Francis A. Sirolli, O.S.A.Ninth Sunday of Ordinary Time (Year A)
Homily by Francis A. Sirolli, O.S.A.

Dt 11:18, 26-28, 32
Ps 31:2-3, 3-4, 17, 25
Rom 3:21-25, 28
Mt 7:21-27

The little three year old daughter of my niece is quite articulate and as cute as a button. But much to my dismay she has been shy of me until very recently – in fact just last Memorial Day – when the whole family was gathered in the parlor at my sister’s house. She just made my heart melt when she declared, out of the blue and in a rare moment of quiet among us, “Uncle Frank, I want to hang out with you.” Well I had been trying to win her over but this remark, coming when it did really surprised me and caused all of us to utter a collective “ahhh” at the innocence of her tiny appeal …and it certainly pleased me.

In the gospel I just read to you, Jesus warns his listeners that they had better take seriously all the things he had just been telling them, in what has come to be known as his “sermon on the mount.” As was the habit of the people of his time he knew they would admire what he said but put little, if any, of it into action. His people lacked the initiative of “doing” and mostly settled for just “being.” There is, of course, room for both doing and being, a time for activity both moderate and intense, and a time for quiet, stillness and reflection. In our culture we emphasize the active side of life. Many have said we overemphasize it and are anxious and restive in moments of stillness and quiet. If true this isn’t healthy and cannot help our spiritual growth. We need such times to become conscious of God’s activity within us. He seldom overpowers us. His movements are subtle and require careful attention – a kind of prayer that is called contemplation.

Although in this gospel Jesus speaks out against merely listening without acting he would be the last to advocate a life of constant activity. He consistently sought out moments when he could be alone, apart from the crowd, even in desert places. It is important for us to realize that in admonishing the crowd to actively carry out his words in today’s gospel he was challenging them to be different from their normal way of acting. If today we wanted to challenge ourselves to be different from our normal way of acting we would focus on slowing down, dwelling peacefully in the moment, without anxious concerns from our overworked, busy and worrisome brains. After all God made us. He therefore knows what is good for us. He wants our minds to be preoccupied with Him, in a trustful peaceful way, as though we actually believed he is infinitely merciful, good and forgiving. He cannot and will not do us any harm.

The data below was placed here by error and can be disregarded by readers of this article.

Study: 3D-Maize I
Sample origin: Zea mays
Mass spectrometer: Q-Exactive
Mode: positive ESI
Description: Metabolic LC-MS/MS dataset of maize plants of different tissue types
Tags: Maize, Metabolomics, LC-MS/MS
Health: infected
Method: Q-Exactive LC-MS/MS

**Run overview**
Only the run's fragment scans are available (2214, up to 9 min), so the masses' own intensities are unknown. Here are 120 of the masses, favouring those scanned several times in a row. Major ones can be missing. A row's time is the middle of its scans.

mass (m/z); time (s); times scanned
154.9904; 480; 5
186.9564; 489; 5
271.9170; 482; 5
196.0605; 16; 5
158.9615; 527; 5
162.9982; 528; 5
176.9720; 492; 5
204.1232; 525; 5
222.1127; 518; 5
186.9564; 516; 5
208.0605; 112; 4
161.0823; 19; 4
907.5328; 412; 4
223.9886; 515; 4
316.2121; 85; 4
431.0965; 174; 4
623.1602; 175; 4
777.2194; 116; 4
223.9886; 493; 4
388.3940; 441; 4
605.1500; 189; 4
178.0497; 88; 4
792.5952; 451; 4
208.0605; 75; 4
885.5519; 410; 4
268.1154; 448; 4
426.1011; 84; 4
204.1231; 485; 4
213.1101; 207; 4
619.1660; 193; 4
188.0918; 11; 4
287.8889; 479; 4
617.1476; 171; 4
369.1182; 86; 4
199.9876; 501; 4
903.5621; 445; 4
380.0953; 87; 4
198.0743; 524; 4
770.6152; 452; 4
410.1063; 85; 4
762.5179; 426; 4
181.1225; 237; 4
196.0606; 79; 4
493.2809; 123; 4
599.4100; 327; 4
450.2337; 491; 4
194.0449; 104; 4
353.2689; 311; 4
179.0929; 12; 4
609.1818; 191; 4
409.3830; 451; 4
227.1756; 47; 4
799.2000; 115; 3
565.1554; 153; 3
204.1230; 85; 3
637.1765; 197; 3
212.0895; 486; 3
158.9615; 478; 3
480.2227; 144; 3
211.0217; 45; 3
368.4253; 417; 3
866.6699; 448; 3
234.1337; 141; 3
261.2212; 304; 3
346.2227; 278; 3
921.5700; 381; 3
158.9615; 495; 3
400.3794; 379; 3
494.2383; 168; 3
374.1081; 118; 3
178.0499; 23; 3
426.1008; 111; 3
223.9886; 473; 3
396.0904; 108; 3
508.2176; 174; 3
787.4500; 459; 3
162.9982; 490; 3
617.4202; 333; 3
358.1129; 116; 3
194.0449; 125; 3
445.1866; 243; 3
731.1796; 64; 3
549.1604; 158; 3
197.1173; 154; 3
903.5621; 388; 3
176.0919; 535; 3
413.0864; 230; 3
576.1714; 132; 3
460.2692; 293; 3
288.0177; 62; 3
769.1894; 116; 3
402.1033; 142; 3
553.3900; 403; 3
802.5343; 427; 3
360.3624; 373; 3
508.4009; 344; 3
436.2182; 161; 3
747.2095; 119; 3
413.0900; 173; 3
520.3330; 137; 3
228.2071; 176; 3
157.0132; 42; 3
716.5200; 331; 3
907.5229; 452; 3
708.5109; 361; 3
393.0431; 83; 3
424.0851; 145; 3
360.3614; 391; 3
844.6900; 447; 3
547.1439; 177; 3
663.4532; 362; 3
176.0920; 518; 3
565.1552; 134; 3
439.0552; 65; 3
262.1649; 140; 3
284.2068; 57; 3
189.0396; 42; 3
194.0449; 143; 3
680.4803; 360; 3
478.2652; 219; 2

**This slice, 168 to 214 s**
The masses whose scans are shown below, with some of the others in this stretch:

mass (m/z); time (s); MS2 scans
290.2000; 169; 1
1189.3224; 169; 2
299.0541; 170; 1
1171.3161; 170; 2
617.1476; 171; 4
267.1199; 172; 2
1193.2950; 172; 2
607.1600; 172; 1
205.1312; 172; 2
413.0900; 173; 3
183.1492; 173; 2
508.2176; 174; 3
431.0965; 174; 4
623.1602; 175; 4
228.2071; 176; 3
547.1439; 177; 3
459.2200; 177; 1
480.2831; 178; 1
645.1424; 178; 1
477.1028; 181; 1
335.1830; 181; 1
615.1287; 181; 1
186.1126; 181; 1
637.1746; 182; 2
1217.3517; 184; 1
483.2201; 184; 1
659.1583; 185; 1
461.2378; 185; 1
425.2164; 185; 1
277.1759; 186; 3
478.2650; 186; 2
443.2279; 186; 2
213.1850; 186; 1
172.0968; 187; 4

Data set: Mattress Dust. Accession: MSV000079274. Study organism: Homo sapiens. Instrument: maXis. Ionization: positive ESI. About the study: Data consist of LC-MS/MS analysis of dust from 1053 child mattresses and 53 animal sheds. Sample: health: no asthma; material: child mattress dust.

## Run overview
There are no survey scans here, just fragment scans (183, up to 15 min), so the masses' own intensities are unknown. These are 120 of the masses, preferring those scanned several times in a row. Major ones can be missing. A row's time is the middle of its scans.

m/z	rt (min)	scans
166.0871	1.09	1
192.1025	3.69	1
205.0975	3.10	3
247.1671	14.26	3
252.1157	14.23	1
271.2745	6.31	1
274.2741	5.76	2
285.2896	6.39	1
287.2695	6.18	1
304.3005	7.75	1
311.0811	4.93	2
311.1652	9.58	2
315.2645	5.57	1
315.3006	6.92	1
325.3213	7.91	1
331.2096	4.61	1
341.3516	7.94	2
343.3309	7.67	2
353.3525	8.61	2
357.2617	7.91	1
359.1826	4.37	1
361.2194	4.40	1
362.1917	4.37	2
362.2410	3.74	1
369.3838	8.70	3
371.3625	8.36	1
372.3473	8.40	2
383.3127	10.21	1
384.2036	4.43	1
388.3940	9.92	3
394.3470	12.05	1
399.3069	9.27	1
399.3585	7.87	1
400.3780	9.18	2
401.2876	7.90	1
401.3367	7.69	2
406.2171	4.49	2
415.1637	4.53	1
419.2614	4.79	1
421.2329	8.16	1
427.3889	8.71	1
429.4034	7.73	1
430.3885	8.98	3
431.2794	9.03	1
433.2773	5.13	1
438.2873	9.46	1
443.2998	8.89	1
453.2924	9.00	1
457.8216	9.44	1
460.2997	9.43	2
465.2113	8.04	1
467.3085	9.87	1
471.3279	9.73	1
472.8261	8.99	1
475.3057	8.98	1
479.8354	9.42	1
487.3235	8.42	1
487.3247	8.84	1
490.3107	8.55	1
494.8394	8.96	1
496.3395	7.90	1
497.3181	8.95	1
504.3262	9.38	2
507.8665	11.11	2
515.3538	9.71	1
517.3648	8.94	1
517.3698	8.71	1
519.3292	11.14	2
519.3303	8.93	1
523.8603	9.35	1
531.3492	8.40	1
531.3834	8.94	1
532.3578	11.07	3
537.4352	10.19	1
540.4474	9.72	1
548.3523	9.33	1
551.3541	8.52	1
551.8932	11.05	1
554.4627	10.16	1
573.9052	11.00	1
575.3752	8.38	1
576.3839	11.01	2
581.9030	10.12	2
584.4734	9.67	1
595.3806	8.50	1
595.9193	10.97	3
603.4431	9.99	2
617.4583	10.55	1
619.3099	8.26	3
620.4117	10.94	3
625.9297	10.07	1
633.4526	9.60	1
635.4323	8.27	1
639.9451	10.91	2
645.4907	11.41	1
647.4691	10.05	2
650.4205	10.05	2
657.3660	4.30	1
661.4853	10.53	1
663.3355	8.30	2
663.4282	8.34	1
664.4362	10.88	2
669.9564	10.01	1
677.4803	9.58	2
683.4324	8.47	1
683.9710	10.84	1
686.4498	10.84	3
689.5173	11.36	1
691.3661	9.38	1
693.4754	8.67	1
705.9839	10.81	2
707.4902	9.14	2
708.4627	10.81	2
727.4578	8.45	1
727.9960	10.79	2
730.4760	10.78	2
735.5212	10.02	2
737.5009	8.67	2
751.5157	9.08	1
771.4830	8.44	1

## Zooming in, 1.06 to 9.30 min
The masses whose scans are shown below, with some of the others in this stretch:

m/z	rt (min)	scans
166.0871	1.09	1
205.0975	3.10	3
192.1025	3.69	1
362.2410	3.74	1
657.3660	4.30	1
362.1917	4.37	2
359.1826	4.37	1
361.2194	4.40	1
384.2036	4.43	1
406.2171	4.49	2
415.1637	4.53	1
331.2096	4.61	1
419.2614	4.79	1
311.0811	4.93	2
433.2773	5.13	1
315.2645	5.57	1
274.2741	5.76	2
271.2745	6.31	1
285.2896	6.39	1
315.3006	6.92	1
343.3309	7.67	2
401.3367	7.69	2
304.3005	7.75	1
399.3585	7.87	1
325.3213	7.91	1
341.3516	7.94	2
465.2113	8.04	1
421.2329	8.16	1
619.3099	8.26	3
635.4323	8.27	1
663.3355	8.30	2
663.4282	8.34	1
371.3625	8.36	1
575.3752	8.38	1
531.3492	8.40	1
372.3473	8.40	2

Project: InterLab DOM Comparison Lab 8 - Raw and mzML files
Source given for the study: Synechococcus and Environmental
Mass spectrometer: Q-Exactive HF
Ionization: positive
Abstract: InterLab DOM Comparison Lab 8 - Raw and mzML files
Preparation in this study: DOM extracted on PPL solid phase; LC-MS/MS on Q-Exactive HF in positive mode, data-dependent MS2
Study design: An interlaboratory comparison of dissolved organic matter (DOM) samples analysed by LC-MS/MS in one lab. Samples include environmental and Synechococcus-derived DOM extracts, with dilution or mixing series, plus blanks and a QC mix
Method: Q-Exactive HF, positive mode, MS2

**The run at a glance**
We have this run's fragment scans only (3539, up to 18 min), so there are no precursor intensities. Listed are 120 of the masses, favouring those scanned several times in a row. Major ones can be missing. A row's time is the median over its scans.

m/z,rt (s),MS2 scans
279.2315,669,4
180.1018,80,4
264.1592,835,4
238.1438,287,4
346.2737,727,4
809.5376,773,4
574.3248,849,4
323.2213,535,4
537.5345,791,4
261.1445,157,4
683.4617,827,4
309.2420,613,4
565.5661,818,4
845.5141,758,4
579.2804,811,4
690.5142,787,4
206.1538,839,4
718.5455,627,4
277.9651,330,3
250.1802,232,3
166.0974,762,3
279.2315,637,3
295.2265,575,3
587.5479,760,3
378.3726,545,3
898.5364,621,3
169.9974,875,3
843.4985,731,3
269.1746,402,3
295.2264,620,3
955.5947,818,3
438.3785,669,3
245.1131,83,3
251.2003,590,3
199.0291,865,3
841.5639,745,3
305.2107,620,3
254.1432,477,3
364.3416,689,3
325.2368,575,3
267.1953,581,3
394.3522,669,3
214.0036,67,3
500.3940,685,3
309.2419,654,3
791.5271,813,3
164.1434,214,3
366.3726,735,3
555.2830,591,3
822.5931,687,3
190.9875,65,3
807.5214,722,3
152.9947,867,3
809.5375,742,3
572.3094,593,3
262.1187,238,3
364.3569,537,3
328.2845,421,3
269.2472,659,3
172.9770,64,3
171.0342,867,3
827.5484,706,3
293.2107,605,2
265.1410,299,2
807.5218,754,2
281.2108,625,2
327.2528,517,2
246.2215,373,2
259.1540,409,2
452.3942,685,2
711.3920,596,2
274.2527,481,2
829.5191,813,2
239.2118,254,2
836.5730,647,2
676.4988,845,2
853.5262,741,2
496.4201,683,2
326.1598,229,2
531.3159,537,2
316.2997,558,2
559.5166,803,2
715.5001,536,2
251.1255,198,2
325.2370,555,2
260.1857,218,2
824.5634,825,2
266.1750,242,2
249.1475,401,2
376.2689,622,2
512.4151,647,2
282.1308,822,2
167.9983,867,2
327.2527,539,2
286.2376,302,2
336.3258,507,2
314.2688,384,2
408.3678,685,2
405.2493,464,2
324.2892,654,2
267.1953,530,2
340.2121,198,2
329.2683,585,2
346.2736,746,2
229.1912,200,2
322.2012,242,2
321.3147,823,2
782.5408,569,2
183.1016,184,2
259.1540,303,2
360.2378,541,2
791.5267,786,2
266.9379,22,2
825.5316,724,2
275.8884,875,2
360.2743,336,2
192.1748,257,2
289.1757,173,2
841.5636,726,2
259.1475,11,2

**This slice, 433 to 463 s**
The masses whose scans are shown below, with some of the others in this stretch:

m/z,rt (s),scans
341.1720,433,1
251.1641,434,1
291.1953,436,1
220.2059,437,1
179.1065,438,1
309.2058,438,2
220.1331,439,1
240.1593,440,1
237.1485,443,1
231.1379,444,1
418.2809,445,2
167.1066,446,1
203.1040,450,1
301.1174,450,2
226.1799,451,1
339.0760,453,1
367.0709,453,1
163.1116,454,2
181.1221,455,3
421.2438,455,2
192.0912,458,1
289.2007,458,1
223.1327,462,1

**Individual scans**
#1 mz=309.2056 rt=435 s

The older I get the more my picture of Jesus changes. Now I see him primarily as one who challenges us, always challenges us - to reach deeper within ourselves to detect his presence, to stretch our ability to trust, further and further, to let go of persons, places and things that we once thought indispensable to our life and happiness, to abandon our need to achieve and to embrace instead our weaknesses, to let God be God on his terms instead of ours, to really understand that we need to prove nothing – absolutely nothing to him, simply to be and allow him to act through us and in this to find our ultimate contentment.

Simply stated we “let go and let God,” but as simple as it sounds I also know that it is not easy. At every turn we have to quiet our fears and take the next step… quiet them, not necessarily eliminate them. My father used to quote his father to me, who had learned as an orphan and a shepherd boy in Italy that a “courageous man is a fearful one.” If there is no fear to deal with then there is no need for courage. My father said his father had learned this under the night stars minding the sheep when his loneliness was nearly overpowering. Such stories turned my grandfather into a legendary figure in my mind at the time. But long before him Jesus said the same thing when he turned to a group of mourners wailing desperately at the scene of a child’s death and said, “Fear is useless.” But he himself was soon to experience it in the garden with the prospect of his own agony crowding in on him. So useless or not, we must deal with it and deal with it constructively.

And so the inward journey is not an easy one because eventually it allows all the questions of our existence to surface and with them all our fears. But the journey is designed to neutralize them. How? By allowing God’s power to take over…by self surrender…not self-control…a remarkable late-life discovery. Some learn it early but not until the experience of a lifetime has taken place. How often have we heard people say things like, “I would never have chosen this, but I also consider it the most valuable experience of my life,” or something to that effect? It is wisdom and there is a price to pay for it. But its value is truly priceless.

For us moderns prayer, quiet and reflection is a human need not often filled in the lives of many. But we have this opportunity when we decide to ask the lord if we might “hang out with him.” He would be very pleased to do so. After all isn’t he the one who chose to hang out with us? How could he refuse? He loves us all, even those of his children who put him to death. He is more than an uncle trying to win us over. He is our God, Our Creator, our Redeemer, our Sanctifier.